Our March 2 article says that Douglas cited numerous complaints about Bass and that he described an incident in 1959 in which Bass was charged with taking money from a Georgia woman (Louise Lockhart) under false pretenses. This report was based on a 1973 telephone call from one claiming to be Douglas to the CHRISTIANITY TODAY office as recorded immediately in handwritten notes by the news assistant. A short time later, CHRISTIANITY TODAY news editor put through a call to one who claimed to be Douglas in order to confirm the accuracy of the news assistant’s notes. This story was given added credence by a letter of 1959 to Fred Irwin on the letterhead of the American Evangelistic Association bearing a signature above the typed name J.E. Douglas. In the letter printed above, Douglas denies that he had anything to do with these incidents.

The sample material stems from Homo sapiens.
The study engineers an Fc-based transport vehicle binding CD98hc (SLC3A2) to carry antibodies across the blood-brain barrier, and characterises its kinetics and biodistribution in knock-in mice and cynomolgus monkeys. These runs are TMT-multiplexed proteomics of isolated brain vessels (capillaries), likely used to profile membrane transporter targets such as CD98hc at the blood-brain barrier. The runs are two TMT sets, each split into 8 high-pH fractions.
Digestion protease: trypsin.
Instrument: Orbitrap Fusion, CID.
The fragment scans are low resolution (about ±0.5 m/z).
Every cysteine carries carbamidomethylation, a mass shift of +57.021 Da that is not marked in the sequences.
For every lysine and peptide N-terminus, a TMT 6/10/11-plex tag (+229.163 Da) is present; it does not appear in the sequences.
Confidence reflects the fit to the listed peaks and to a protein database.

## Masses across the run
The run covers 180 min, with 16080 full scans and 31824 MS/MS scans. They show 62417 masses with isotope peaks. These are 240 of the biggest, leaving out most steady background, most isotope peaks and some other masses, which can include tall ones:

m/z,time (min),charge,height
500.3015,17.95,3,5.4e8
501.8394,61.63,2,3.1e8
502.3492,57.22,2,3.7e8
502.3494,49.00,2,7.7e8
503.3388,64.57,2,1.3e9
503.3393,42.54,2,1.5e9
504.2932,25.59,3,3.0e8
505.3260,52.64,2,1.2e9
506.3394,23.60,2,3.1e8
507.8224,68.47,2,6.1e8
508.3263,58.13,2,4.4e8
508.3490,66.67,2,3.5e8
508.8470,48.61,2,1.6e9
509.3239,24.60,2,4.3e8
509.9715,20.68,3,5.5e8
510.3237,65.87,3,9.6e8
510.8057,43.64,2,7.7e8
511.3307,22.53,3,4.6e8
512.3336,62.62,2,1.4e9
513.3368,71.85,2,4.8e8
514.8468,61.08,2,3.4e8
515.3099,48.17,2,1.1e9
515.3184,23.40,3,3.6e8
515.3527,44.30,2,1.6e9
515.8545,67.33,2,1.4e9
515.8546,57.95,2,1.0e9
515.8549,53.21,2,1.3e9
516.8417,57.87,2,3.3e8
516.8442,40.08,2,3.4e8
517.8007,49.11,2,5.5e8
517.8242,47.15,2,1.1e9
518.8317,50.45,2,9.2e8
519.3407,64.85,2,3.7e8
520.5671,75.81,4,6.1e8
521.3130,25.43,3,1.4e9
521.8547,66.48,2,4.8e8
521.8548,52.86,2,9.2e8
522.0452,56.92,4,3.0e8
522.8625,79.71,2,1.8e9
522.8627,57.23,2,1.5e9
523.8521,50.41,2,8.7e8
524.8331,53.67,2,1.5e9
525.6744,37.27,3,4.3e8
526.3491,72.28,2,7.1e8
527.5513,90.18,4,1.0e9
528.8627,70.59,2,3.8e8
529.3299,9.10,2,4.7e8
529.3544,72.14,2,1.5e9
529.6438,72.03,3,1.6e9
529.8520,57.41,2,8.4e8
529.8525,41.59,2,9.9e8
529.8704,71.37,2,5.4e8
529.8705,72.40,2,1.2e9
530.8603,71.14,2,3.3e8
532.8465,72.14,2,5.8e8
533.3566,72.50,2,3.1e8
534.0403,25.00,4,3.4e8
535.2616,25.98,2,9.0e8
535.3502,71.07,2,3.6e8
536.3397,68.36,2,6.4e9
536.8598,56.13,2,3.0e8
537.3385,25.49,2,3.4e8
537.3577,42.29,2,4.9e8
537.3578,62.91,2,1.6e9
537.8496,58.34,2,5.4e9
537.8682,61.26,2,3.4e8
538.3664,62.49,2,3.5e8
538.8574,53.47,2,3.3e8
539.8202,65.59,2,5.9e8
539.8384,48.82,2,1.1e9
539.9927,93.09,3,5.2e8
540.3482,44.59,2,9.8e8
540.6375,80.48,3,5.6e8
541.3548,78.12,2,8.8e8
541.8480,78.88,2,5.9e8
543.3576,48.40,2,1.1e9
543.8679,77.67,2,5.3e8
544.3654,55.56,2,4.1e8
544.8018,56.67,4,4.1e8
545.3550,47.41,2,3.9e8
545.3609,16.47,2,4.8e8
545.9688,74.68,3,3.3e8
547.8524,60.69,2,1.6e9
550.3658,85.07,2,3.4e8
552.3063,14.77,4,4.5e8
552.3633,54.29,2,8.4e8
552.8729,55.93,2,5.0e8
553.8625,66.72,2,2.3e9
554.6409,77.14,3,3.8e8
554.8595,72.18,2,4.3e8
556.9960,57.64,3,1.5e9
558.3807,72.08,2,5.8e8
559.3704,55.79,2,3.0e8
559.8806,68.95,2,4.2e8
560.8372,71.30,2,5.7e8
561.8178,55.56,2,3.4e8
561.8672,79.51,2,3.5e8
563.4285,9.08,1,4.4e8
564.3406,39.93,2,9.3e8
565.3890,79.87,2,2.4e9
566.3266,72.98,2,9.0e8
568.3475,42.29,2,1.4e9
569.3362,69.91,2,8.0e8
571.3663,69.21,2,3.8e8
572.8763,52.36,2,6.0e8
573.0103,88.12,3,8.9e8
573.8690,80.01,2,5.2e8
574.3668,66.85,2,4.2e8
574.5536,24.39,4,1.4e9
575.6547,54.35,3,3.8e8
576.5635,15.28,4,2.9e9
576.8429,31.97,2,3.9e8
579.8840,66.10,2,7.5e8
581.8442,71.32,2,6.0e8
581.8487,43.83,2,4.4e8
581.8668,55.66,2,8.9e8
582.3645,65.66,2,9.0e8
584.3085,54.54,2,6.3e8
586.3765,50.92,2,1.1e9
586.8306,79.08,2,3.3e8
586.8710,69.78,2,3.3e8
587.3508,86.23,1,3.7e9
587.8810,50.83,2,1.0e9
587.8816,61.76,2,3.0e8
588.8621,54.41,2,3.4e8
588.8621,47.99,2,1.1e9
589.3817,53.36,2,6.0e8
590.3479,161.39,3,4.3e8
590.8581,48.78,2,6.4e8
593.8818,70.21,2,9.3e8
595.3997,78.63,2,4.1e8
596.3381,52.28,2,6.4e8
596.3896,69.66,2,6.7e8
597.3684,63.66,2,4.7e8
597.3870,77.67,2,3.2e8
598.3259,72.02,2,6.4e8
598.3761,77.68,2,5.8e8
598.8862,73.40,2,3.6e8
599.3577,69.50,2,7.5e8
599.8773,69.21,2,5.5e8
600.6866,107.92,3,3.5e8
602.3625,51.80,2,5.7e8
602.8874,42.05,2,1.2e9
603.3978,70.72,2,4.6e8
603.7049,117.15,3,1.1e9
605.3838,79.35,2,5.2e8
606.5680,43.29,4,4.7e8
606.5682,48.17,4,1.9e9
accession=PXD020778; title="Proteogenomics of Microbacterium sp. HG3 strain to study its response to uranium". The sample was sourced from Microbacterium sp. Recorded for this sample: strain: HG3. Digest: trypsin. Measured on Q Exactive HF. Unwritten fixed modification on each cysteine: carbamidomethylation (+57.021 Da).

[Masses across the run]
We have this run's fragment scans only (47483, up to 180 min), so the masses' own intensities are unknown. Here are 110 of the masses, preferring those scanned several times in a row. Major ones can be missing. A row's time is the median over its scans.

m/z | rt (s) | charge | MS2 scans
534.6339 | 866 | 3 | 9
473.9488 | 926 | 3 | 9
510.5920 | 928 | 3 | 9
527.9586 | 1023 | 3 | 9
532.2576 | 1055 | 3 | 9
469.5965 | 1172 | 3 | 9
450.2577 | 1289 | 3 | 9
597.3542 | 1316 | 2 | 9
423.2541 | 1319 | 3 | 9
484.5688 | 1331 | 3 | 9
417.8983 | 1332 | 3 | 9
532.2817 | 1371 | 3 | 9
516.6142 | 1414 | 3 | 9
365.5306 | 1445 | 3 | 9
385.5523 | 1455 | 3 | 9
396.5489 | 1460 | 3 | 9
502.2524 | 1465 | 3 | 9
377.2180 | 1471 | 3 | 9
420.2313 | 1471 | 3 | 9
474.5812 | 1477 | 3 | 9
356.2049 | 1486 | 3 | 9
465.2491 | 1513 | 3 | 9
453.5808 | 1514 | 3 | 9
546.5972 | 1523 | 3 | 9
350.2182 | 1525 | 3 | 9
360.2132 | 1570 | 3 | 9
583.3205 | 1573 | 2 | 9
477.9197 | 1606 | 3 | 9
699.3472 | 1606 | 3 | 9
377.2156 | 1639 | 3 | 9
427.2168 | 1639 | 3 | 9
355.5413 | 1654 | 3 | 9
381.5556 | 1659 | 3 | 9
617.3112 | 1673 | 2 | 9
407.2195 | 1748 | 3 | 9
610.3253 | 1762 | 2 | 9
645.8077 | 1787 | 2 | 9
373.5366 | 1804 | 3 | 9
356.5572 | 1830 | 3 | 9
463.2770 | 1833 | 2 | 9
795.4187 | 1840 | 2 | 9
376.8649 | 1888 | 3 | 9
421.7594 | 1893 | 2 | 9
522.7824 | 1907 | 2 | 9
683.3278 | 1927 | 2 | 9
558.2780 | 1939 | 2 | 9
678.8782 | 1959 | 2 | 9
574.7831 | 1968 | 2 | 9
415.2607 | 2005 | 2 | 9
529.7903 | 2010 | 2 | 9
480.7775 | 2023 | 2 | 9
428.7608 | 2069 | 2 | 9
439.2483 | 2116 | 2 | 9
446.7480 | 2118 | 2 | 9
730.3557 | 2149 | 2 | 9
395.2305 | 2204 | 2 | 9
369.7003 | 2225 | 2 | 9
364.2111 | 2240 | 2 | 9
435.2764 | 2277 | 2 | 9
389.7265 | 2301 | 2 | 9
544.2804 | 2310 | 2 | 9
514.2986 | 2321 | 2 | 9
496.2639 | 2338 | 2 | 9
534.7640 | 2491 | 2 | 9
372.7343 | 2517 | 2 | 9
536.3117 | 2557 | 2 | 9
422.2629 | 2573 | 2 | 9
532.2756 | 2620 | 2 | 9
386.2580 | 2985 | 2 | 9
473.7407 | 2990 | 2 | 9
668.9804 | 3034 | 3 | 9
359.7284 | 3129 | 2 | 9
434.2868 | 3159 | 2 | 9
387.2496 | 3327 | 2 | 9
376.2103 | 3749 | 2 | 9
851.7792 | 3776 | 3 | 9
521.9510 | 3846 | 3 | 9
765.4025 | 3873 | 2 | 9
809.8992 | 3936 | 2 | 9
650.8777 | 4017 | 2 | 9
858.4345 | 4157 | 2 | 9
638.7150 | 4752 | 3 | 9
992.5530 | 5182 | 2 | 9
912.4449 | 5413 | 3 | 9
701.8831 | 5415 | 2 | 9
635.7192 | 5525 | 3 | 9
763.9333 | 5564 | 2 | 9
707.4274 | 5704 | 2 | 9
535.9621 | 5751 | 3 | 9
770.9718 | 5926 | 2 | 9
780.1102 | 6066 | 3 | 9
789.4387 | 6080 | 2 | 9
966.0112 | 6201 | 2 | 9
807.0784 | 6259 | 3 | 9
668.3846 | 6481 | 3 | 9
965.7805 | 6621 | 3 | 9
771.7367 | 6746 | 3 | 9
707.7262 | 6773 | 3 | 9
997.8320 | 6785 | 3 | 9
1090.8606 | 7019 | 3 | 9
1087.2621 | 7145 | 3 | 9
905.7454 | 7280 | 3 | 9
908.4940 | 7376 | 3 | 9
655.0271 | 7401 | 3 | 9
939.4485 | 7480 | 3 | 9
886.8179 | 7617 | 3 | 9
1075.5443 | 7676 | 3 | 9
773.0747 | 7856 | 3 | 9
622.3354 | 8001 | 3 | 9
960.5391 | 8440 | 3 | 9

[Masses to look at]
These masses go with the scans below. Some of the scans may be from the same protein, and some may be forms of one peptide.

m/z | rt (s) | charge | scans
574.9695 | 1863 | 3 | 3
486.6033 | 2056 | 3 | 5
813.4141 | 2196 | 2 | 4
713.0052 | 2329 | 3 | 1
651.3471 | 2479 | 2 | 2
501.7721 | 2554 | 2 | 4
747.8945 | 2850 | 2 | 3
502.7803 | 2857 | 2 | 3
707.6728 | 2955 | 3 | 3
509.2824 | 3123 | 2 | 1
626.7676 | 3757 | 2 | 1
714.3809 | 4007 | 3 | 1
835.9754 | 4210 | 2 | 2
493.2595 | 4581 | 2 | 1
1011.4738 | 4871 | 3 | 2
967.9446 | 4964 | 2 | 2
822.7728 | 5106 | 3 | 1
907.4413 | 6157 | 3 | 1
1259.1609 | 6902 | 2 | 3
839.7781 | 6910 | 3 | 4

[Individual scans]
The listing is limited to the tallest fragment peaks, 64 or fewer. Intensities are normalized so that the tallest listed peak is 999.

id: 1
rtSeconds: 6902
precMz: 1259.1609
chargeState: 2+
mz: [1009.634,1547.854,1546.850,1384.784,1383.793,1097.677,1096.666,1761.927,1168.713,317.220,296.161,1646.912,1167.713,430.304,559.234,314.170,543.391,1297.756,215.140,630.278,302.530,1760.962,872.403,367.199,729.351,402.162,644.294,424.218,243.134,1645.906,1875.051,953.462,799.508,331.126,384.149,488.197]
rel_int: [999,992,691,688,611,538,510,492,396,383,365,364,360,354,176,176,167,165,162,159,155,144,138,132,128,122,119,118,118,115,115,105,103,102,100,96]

Have something to add about this? See something we missed? Share your feedback here.

Our digital archives are a work in progress. Let us know if corrections need to be made.